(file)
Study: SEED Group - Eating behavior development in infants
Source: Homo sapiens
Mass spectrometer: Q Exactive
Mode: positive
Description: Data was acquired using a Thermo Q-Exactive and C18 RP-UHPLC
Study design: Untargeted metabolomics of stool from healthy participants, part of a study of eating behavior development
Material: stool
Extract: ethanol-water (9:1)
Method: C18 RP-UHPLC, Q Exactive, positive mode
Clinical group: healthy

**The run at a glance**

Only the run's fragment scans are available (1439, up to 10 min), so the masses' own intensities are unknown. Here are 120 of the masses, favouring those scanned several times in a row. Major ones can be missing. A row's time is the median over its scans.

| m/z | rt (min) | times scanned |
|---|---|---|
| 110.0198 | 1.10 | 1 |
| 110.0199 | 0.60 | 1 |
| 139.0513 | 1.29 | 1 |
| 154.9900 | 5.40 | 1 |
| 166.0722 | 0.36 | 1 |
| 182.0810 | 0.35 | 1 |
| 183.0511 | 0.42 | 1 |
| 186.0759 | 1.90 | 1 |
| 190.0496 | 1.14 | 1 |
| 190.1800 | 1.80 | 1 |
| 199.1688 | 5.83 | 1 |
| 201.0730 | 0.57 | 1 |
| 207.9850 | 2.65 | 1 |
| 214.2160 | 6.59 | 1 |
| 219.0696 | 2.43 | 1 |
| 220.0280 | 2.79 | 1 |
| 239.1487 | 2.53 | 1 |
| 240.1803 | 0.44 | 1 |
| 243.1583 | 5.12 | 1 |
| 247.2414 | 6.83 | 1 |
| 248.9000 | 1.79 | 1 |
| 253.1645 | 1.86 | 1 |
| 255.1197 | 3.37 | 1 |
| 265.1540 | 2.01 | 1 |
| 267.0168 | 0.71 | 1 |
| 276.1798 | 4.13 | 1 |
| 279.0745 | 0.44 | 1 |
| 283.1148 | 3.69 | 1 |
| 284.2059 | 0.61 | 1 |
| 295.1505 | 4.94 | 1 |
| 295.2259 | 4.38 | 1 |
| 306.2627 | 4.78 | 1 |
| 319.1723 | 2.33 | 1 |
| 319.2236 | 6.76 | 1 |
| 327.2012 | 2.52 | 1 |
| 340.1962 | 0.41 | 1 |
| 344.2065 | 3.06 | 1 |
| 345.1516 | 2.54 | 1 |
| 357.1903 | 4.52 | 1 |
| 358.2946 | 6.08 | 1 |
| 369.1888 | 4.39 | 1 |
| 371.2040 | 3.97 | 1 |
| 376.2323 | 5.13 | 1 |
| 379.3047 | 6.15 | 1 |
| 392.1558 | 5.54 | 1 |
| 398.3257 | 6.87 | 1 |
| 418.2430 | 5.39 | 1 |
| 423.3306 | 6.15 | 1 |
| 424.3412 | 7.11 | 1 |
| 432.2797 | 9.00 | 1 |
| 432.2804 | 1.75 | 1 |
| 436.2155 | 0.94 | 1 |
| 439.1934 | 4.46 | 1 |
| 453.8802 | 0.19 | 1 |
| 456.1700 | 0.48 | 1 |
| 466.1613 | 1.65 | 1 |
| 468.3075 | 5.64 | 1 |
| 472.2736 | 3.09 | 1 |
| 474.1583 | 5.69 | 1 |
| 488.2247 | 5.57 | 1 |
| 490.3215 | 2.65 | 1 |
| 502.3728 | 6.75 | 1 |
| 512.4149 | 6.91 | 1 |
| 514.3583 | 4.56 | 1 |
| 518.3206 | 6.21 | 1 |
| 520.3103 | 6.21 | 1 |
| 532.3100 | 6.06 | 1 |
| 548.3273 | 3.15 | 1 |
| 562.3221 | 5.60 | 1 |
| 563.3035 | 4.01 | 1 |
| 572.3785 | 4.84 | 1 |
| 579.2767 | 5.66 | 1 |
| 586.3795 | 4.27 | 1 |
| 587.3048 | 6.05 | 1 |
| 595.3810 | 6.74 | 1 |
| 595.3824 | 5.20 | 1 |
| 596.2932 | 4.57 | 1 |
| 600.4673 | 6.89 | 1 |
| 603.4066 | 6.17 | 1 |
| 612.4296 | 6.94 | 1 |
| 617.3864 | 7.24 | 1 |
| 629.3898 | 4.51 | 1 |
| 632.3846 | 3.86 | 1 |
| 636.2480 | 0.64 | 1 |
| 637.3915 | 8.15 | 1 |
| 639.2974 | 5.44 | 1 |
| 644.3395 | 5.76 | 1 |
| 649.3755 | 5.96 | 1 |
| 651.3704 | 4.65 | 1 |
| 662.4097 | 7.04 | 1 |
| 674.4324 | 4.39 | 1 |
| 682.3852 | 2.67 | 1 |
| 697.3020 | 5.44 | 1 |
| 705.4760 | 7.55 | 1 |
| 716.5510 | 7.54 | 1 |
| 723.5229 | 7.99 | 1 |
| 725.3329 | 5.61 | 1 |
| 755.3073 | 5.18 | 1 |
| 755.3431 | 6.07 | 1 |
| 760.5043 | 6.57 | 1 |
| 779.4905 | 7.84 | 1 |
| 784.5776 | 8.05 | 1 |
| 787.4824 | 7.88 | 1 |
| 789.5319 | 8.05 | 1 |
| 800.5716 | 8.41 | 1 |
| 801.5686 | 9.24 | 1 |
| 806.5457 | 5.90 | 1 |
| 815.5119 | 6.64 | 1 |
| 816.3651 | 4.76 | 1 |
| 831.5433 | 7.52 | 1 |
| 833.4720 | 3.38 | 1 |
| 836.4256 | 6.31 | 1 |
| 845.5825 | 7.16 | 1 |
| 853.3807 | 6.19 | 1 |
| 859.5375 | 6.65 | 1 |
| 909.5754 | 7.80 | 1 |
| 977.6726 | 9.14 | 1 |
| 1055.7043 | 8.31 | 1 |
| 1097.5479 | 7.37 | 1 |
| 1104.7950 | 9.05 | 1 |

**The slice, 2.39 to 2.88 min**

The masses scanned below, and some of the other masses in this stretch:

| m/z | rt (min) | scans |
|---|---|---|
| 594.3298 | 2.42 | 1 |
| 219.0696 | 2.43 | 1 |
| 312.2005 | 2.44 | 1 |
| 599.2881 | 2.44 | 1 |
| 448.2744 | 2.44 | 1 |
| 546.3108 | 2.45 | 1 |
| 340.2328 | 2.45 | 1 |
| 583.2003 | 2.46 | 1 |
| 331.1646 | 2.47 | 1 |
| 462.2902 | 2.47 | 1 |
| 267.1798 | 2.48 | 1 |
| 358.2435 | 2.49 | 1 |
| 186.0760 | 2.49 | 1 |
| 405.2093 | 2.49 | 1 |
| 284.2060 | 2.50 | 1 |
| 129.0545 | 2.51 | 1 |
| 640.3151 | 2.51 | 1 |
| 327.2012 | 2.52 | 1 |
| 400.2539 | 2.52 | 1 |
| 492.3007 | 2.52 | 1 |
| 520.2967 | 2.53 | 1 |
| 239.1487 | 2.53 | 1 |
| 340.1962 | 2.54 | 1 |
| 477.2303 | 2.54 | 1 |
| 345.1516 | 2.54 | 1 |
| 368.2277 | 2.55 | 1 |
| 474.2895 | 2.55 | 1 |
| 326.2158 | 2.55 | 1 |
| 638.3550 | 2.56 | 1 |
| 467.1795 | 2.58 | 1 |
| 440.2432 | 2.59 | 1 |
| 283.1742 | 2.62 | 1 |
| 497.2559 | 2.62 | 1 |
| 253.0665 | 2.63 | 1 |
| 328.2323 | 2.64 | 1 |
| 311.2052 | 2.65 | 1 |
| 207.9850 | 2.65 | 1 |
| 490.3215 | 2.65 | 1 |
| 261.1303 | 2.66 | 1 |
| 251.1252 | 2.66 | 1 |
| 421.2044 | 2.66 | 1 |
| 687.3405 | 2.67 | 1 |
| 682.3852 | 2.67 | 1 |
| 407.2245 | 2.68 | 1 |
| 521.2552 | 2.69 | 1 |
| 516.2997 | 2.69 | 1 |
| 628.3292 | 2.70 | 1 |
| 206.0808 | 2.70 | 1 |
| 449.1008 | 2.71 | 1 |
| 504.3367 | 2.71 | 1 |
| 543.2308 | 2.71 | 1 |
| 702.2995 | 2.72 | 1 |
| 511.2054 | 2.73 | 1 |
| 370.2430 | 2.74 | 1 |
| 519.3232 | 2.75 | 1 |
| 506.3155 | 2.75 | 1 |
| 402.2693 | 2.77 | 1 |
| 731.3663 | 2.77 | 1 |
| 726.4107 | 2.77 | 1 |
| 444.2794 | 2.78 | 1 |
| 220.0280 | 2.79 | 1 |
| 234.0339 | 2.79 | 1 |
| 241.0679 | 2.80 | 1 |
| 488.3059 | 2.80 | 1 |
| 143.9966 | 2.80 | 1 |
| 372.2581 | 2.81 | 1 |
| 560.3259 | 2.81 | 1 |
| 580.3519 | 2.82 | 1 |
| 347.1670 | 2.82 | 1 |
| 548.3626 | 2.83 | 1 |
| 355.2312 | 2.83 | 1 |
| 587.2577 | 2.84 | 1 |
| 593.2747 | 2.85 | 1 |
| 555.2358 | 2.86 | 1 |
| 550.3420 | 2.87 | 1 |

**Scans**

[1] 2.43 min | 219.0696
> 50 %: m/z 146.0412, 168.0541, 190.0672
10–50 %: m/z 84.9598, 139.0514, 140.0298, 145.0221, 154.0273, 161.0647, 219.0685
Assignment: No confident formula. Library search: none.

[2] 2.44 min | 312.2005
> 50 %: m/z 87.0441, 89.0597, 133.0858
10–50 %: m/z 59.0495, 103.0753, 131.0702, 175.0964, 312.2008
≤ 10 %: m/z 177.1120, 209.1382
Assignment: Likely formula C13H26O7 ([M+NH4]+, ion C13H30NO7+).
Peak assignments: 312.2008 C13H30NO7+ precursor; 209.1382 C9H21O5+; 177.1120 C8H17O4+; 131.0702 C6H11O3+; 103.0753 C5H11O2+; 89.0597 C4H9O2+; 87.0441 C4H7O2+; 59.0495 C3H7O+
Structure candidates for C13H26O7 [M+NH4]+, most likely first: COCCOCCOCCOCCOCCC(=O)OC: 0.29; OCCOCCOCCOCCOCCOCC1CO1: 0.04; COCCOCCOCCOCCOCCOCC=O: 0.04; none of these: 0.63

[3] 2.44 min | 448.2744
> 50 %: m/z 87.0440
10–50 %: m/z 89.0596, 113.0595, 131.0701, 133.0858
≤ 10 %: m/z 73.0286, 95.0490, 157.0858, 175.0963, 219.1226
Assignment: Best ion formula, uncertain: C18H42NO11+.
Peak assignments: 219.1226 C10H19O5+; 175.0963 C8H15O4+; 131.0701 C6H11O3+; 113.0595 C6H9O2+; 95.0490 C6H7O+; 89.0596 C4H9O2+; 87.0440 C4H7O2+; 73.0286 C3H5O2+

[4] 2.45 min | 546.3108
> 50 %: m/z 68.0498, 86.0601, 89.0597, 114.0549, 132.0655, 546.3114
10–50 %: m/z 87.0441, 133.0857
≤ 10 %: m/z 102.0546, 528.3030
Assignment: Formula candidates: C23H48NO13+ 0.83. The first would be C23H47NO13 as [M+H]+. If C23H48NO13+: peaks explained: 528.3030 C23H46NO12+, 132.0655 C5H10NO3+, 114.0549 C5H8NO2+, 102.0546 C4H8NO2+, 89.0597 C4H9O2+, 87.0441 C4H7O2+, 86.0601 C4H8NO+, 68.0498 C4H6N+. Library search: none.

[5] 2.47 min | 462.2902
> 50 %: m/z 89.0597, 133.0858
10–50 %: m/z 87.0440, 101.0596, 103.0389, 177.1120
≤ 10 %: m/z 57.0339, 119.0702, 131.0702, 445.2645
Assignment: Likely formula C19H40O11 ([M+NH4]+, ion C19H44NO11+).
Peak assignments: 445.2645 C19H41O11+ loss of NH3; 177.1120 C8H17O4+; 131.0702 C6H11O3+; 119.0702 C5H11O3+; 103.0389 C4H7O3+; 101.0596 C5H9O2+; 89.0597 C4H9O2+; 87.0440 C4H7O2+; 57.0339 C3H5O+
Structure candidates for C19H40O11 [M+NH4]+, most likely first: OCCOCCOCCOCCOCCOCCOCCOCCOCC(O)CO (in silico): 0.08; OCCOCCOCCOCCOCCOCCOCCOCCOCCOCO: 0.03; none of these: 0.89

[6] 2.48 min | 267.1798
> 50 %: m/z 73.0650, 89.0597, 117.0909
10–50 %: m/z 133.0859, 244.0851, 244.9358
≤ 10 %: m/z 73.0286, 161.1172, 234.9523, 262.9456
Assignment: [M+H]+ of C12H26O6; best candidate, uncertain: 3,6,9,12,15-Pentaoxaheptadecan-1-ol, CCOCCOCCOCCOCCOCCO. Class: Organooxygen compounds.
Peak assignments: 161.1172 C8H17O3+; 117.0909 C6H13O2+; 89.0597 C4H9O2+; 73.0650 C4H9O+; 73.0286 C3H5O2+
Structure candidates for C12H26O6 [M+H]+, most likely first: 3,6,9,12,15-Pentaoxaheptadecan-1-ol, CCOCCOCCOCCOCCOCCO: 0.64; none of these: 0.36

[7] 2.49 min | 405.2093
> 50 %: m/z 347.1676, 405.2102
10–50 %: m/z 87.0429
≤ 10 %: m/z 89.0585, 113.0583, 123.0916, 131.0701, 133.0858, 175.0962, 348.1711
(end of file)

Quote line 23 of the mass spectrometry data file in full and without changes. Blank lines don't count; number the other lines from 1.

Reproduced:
| 190.0496 | 1.14 | 1 |